Photography by Emily Kennedy
Jessica was seated at her desk, hunched over the crisp white page full of clauses, adjectives and verbs. She, however, was only focused on the nouns; her grey eyes watching as LA LEGUMBRE bent in half. The L straightened and slid pink slippers onto the bottom of the R’s feet and the R twirled, spun and twisted, slid to the right and bounced in the lines between the text before ending with a pirouette. The R clapped, for she was very proud of herself indeed; she had been working on that move for minutes and had finally nailed it.
She watched as the U in EL LUNES repeatedly wiped the sweat from his brow as he washed and waxed his teensy red Mustang. He muttered something about the sun, looking up at the fluorescent lights in the classroom. When she turned her head and hung her ear over the page, Jessica could faintly hear an AC/DC guitar riff. Then she heard the U grunting about the sudden appearance of clouds; mentioning something about a storm coming.
Her eyes hung on the page as the A in EL CORAZON, much like a man without arms would walk, threw one leg in front of the other, one side at a time. He went over to where LA JEFA was standing, where the doe-eyed J was glancing at her reflection; she adored her new dress. He curled his leg around her waist, spun her and lowered her into a dip, ending with a kiss. This dip only slightly peeved the C in EL ESCRITOR, who cursed the E and the L for standing too close, for he was bumped and the pileup of letters was messy. There was ink everywhere.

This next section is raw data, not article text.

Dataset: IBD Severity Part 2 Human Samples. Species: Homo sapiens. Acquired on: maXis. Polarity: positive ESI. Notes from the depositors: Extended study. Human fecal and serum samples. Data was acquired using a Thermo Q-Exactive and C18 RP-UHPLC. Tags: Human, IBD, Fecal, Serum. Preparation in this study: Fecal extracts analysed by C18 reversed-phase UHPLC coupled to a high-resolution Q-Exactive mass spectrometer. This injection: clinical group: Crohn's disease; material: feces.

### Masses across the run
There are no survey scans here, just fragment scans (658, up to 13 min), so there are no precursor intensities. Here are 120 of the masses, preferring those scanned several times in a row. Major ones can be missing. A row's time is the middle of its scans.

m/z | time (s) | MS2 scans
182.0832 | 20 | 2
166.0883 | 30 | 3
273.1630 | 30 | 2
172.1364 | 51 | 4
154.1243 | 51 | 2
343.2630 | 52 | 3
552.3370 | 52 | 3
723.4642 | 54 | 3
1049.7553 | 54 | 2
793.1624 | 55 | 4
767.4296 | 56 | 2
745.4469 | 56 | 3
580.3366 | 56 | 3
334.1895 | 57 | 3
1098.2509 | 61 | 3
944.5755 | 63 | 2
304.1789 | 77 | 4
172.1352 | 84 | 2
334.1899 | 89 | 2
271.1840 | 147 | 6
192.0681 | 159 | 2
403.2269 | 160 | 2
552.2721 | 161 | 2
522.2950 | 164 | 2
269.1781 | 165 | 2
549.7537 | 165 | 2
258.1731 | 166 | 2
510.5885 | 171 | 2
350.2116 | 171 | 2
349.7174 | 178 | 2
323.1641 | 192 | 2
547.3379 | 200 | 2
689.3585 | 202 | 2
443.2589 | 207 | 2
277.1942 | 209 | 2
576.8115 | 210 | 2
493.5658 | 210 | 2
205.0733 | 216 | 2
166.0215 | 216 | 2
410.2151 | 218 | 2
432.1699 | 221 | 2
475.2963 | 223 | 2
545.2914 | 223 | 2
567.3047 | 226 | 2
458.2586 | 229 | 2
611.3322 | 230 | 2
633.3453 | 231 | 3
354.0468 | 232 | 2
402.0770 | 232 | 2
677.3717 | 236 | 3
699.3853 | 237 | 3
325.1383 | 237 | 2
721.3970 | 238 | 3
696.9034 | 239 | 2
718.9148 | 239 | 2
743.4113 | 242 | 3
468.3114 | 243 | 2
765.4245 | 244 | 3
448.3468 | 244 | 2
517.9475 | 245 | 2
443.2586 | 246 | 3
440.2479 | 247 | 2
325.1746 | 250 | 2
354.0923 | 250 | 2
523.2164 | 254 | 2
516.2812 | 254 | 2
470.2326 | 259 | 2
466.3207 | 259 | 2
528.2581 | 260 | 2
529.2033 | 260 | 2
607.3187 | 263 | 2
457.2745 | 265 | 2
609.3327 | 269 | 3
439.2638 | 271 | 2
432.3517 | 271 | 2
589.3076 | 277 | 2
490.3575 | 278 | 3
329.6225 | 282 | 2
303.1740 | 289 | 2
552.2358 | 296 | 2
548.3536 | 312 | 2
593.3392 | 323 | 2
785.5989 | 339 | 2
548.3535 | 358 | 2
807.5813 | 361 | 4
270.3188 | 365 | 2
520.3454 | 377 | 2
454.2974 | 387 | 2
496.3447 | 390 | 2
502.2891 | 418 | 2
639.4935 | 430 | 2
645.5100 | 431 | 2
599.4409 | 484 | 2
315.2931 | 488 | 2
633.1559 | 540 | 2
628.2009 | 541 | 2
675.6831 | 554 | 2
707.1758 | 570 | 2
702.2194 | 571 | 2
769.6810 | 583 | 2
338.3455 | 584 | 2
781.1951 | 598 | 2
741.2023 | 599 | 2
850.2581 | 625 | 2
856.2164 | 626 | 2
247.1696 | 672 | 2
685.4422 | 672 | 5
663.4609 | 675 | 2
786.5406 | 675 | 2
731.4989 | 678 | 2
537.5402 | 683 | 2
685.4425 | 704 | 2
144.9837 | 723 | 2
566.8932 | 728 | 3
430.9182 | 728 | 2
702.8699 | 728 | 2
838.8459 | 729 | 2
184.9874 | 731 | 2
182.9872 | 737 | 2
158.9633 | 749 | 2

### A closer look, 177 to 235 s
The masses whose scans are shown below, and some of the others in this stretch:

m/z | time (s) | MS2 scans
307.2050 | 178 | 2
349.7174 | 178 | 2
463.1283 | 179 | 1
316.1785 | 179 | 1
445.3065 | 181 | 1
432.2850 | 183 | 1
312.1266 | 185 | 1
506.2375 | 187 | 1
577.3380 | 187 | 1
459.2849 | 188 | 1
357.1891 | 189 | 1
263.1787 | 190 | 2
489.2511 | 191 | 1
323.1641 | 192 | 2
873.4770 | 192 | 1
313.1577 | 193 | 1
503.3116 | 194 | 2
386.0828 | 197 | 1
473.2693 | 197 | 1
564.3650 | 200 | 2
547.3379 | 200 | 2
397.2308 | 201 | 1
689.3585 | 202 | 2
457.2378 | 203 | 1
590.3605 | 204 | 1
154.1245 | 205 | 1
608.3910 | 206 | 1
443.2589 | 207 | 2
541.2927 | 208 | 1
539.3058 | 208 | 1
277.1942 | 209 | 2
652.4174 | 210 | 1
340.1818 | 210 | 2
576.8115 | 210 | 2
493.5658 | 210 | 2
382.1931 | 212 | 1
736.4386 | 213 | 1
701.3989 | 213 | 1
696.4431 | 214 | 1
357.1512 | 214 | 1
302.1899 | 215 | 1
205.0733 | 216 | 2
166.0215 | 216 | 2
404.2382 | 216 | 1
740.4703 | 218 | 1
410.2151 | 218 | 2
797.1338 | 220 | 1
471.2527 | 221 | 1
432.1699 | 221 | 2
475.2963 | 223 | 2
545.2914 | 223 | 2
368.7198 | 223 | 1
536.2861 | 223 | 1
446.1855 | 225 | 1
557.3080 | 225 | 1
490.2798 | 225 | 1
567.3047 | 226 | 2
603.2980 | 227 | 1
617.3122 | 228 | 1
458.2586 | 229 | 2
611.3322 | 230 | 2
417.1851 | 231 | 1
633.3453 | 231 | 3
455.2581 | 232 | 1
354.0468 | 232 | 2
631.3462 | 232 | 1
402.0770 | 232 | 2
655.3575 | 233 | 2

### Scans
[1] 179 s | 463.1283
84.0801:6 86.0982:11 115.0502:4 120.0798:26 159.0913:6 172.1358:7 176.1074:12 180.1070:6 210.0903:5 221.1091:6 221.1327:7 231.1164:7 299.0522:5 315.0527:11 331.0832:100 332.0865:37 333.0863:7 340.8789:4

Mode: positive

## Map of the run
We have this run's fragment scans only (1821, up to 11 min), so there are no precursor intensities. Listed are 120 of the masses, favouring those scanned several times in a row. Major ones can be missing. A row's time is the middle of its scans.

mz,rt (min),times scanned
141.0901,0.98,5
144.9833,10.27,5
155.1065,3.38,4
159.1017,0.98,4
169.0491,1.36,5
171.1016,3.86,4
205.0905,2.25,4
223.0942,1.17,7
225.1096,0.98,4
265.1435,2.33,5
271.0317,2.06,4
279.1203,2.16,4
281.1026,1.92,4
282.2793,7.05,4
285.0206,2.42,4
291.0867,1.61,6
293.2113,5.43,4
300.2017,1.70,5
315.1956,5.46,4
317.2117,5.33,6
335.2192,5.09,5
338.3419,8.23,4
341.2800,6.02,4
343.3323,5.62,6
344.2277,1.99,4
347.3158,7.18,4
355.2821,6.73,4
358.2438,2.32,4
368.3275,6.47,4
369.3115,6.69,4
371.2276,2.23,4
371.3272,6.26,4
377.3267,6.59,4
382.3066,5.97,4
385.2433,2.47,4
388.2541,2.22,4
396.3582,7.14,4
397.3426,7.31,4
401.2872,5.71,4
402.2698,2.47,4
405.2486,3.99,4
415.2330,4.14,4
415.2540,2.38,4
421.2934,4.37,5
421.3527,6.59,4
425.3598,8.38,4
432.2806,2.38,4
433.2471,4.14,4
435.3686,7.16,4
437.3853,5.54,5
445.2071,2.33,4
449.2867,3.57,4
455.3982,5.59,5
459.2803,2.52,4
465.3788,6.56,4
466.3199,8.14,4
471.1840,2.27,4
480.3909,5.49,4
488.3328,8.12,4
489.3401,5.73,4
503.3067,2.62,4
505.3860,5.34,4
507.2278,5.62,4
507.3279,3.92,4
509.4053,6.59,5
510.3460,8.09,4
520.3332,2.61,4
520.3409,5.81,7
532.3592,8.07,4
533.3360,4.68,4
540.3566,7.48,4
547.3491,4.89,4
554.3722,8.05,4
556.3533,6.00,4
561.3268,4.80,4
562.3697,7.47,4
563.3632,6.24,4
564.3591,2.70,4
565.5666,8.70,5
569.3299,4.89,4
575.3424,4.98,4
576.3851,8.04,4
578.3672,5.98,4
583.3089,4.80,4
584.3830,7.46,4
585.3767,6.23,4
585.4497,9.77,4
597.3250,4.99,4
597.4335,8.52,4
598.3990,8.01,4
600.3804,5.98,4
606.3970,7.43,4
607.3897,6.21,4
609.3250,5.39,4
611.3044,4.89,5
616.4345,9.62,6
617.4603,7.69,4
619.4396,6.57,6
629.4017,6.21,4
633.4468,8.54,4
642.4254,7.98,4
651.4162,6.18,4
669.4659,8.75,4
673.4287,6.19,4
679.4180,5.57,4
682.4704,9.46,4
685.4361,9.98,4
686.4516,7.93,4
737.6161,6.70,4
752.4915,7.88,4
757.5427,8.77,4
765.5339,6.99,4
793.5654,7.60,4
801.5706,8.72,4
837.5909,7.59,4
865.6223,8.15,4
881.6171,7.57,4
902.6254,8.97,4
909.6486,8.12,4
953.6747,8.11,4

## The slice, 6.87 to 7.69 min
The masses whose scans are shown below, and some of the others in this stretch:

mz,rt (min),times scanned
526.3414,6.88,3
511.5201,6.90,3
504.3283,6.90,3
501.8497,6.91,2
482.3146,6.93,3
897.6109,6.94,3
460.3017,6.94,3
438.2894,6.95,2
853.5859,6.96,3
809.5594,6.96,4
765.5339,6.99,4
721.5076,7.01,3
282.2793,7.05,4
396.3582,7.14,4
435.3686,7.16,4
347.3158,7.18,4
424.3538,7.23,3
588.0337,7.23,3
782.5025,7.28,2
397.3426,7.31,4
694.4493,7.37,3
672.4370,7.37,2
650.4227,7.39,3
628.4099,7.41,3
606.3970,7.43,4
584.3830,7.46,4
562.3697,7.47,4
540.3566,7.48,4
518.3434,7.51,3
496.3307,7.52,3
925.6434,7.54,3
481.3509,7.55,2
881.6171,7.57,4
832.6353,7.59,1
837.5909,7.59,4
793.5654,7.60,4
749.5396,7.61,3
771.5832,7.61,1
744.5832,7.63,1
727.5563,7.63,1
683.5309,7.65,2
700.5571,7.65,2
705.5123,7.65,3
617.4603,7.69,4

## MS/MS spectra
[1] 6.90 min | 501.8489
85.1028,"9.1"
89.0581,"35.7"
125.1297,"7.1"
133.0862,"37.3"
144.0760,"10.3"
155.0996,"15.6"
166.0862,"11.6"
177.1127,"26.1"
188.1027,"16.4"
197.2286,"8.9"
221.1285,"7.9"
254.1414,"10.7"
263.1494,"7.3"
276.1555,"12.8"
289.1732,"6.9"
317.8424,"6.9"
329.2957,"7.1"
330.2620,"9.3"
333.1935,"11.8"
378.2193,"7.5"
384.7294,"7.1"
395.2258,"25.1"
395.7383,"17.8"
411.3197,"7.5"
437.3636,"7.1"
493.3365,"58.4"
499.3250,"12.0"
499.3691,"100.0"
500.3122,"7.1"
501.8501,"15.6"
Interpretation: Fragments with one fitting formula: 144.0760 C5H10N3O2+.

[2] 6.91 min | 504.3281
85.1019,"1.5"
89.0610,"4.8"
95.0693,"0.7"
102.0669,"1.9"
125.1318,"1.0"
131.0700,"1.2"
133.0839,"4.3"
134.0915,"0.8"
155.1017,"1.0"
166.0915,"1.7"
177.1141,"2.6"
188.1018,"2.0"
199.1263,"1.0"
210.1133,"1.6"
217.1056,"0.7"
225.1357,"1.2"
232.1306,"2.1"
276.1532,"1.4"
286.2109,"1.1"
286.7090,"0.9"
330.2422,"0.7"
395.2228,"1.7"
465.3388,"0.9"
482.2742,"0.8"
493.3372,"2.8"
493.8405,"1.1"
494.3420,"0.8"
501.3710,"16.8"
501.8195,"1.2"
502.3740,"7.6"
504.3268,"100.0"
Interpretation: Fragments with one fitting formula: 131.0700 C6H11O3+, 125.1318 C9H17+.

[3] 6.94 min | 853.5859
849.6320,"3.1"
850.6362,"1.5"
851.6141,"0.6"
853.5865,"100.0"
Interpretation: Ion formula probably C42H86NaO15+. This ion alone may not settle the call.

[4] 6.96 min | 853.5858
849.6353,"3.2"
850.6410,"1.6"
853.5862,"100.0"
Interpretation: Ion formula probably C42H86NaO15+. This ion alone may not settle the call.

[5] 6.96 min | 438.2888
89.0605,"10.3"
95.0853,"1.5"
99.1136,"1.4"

But F, who was hanging around in EL PROFESOR, used to date the J. With a furrowed brow, he was watching from the bottom left corner of the page. Always previously suspicious of such a union, he flipped himself over and over, for this is how he walked. He tumbled and fumbled toward the dancing pair, picked up his lower horizontal line, and stabbed the A right through his triangular gap. The A cowered and dropped the beautiful J. He tried to scrape her from the floor, but this was an impossible task without arms. So he turned and, using his hips as pendulums, threw one leg in front of the other. As the F’s lines curved skyward into a smile, the A kept slowly throwing one leg in front of the other, one in front of the other, until he reached the edge of the page. He jumped from the page to the edge of the smooth wood grain tabletop of Jessica’s desk, landing with a tiny thud. With a tear in his eye, he turned and glanced at the graceful J, who was now holding the F’s hand, for he was fully capable of helping her up. She was glowing; she loved the attention.
And so the A faced forward. His body stiffened, his nostrils flared and he sighed.
And he jumped.
Jessica yelped; her arm shot out, wiping the page with her palm. Smearing the ink, she heard many itsy-bitsy screams.
And so she stood up. Excusing herself, she made brief eye contact with the teacher. She did not look at the class.
“Perdón, señorita,” was all she could say before closing the door behind her, leaving her books behind.